When confronted with his comments during an interview with Yahoo News’ Katie Couric, Carson doubled down on his claims.“There are biological markers that tell us whether we are a male or a female,” said Carson. “And just because you wake up one day and you say, ‘I think I’m the other one,’ that doesn’t change it. Just, a leopard can’t change its spots.”

“It’s not as if they woke up one day and decided, ‘I’m going to be a male or I’m going to be a female,’” Couric countered, pointing out that transgender people do not suddenly choose to change their gender identities on a whim.

Carson made several similar comments last year while on the campaign trail.

In December, Carson criticized the suggested that allowing transgender people into the military amounted to using the armed services “as a laboratory for social experimentation.”

Carson once suggested that allowing transgender people to use the restroom that aligned with their gender identity amounted to granting them “extra rights.”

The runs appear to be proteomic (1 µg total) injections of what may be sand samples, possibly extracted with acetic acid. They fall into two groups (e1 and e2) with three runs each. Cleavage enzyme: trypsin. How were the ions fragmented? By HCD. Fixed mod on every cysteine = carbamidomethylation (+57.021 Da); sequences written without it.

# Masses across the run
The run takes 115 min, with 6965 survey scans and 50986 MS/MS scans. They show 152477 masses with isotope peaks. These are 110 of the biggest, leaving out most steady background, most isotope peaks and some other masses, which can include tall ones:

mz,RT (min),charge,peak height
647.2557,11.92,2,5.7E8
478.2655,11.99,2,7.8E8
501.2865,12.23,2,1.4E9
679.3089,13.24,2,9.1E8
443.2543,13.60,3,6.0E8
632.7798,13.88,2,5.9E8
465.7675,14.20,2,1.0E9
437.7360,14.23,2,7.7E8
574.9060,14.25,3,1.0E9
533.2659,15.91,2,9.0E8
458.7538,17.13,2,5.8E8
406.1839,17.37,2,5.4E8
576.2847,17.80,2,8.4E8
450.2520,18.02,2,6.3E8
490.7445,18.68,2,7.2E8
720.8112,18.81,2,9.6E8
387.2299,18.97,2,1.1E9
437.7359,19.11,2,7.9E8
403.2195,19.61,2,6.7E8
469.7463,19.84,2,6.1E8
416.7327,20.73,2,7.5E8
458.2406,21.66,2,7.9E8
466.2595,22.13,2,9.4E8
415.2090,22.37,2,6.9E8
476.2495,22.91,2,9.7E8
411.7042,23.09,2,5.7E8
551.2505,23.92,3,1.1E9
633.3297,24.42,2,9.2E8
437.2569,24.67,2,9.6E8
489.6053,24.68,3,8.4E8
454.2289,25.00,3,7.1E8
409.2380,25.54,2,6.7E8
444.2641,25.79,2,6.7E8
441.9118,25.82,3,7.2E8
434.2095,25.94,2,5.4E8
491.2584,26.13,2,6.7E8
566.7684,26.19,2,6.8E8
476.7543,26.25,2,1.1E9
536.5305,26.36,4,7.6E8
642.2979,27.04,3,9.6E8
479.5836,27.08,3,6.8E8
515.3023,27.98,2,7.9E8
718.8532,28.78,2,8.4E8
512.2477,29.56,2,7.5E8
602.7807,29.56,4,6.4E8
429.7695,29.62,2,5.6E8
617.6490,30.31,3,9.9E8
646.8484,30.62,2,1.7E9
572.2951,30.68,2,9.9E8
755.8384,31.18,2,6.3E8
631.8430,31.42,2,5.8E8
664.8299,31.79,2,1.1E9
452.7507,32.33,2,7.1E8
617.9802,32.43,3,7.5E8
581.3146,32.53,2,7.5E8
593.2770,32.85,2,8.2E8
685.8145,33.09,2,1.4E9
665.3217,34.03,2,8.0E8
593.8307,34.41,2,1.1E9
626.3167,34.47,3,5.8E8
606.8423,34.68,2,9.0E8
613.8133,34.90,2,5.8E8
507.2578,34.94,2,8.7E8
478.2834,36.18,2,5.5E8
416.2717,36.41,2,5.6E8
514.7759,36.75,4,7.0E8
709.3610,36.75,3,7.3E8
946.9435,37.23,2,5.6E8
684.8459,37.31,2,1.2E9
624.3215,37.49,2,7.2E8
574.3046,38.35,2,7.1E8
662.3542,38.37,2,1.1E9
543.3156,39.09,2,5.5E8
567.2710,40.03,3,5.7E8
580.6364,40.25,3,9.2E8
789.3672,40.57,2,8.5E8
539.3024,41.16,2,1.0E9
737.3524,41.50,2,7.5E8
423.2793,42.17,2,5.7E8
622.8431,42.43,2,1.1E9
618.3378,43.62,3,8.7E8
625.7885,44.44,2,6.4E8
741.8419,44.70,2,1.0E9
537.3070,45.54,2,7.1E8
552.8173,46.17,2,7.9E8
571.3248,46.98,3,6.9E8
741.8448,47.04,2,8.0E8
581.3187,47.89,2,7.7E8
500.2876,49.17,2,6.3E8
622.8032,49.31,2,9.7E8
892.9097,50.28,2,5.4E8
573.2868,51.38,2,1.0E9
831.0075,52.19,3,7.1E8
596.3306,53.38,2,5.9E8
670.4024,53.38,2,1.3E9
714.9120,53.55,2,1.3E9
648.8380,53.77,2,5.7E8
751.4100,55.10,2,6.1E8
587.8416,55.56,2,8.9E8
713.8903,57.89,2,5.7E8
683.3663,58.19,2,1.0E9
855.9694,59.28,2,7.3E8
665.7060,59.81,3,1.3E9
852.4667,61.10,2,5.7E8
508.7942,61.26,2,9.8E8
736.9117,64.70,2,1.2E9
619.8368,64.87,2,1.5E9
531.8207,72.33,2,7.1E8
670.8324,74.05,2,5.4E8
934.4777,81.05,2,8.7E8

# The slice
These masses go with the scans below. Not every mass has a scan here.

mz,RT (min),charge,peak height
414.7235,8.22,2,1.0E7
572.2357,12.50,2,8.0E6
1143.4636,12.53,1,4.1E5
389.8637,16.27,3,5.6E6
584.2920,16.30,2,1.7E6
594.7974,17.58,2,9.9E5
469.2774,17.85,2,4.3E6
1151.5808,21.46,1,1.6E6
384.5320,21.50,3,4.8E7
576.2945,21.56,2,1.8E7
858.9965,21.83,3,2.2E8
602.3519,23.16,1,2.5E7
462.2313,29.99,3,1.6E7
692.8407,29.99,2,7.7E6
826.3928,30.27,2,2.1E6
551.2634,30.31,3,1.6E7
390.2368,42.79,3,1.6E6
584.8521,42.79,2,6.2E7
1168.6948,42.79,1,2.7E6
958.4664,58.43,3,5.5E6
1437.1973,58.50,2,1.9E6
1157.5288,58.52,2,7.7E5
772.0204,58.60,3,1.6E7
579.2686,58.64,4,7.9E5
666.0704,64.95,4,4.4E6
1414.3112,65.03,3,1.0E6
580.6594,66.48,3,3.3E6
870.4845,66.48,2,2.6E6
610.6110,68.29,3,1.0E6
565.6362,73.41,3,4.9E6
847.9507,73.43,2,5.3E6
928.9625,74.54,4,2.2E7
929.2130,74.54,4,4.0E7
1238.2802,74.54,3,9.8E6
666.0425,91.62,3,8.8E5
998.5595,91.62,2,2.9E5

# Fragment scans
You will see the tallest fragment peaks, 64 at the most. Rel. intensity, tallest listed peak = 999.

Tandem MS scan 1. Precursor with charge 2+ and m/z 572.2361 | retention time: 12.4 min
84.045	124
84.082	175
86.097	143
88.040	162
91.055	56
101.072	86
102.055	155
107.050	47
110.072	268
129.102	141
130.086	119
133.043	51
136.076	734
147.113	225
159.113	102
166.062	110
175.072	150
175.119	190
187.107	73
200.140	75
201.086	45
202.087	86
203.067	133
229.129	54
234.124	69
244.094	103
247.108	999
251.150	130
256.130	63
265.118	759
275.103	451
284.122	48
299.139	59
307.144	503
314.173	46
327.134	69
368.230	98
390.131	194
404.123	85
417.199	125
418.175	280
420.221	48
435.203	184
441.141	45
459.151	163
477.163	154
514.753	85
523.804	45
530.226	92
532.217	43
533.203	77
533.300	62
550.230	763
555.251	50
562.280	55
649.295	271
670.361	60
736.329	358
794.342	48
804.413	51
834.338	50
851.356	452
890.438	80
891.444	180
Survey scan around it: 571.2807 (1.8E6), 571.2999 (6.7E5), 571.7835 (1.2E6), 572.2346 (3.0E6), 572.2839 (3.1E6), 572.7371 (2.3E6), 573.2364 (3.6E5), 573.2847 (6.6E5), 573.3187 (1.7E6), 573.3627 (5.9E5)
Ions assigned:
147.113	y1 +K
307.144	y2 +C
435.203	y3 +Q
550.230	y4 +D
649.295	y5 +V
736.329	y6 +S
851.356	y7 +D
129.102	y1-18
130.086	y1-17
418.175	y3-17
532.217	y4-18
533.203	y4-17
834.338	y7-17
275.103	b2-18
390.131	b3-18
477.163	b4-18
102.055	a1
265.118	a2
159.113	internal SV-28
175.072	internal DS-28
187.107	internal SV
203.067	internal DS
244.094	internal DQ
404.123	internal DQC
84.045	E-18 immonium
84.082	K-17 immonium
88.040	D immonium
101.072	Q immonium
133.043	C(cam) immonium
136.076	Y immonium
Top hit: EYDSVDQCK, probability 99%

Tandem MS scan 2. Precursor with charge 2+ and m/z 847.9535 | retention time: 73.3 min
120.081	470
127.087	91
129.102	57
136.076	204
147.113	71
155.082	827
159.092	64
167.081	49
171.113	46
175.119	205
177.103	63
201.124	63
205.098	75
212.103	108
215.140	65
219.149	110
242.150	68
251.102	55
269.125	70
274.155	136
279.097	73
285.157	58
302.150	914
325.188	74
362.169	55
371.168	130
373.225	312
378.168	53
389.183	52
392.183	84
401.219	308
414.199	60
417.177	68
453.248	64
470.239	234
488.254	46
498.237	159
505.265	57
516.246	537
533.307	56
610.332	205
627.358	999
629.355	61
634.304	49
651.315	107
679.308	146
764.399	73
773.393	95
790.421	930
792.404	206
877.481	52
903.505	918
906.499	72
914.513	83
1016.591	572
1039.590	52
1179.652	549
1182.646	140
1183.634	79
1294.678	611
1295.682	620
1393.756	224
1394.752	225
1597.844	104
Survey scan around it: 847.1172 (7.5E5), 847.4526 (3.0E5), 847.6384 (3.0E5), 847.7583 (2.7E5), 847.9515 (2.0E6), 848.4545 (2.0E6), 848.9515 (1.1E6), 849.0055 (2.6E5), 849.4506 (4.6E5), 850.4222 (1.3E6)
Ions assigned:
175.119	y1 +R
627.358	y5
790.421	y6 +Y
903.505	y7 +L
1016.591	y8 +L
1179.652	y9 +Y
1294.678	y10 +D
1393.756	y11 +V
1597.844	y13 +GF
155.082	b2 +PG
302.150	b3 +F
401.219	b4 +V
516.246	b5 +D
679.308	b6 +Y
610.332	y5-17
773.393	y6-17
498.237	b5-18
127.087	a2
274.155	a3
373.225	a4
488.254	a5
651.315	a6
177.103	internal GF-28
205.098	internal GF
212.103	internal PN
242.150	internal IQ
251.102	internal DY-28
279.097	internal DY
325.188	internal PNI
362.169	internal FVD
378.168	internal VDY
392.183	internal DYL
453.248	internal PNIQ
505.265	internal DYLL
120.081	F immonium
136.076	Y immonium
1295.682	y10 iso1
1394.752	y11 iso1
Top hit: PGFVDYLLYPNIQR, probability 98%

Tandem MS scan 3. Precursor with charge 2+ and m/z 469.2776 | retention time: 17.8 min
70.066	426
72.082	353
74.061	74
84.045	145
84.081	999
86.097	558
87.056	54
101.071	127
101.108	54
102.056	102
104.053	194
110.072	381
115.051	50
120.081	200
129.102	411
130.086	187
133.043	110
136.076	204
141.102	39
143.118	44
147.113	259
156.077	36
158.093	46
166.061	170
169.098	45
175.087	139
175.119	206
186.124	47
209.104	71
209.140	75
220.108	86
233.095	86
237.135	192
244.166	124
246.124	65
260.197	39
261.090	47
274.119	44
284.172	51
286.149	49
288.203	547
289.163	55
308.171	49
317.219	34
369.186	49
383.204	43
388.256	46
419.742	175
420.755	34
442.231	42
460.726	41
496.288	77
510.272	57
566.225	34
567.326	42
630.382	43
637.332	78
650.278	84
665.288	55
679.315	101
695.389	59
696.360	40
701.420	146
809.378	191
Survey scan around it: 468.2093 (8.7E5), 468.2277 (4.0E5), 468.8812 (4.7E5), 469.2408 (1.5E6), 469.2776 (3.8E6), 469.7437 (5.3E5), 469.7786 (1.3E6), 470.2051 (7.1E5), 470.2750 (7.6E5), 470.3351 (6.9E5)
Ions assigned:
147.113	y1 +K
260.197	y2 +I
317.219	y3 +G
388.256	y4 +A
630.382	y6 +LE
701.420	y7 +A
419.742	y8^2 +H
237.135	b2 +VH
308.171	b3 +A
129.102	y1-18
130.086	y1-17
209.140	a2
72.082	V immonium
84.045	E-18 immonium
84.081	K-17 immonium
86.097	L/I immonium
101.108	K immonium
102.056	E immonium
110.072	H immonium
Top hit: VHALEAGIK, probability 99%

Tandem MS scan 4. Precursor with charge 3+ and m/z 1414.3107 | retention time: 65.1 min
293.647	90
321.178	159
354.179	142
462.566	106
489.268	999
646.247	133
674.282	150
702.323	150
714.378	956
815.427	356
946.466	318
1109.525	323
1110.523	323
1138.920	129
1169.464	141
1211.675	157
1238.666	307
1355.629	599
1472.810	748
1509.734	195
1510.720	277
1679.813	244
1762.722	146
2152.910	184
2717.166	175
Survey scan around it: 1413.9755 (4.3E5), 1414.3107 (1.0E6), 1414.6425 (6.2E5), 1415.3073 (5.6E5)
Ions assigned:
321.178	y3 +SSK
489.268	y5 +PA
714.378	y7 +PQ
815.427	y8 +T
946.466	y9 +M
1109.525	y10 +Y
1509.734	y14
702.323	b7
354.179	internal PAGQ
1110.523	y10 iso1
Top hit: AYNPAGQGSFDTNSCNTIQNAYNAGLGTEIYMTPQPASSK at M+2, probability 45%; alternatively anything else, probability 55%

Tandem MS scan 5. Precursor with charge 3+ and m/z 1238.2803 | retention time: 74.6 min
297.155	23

Ivanka Trump Claims Her Father Supports Equal Pay, Access to Child Care

Ivanka Trump, the nominee’s daughter, made a pitch during her speech Thursday night at the RNC for why women voters should support her father.

“There have always been men of all background and ethnicities on my father’s job sites. And long before it was commonplace, you also saw women,” Ivanka Trump said. “At my father’s company, there are more female than male executives. Women are paid equally for the work that we do and when a woman becomes a mother, she is supported, not shut out.” 

“As president, my father will change the labor laws that were put into place at a time when women were not a significant portion of the workforce. And he will focus on making quality child care affordable and accessible for all,” she continued before pivoting to address the gender wage gap. 

“Policies that allow women with children to thrive should not be novelties; they should be the norm. Politicians talk about wage equality, but my father has made it a practice at his company throughout his entire career.”

However, Trump’s stated positions on the gender wage gap, pregnancy and mothers in the workplace, and child care don’t quite add up to the picture the Trumps tried to paint at the RNC.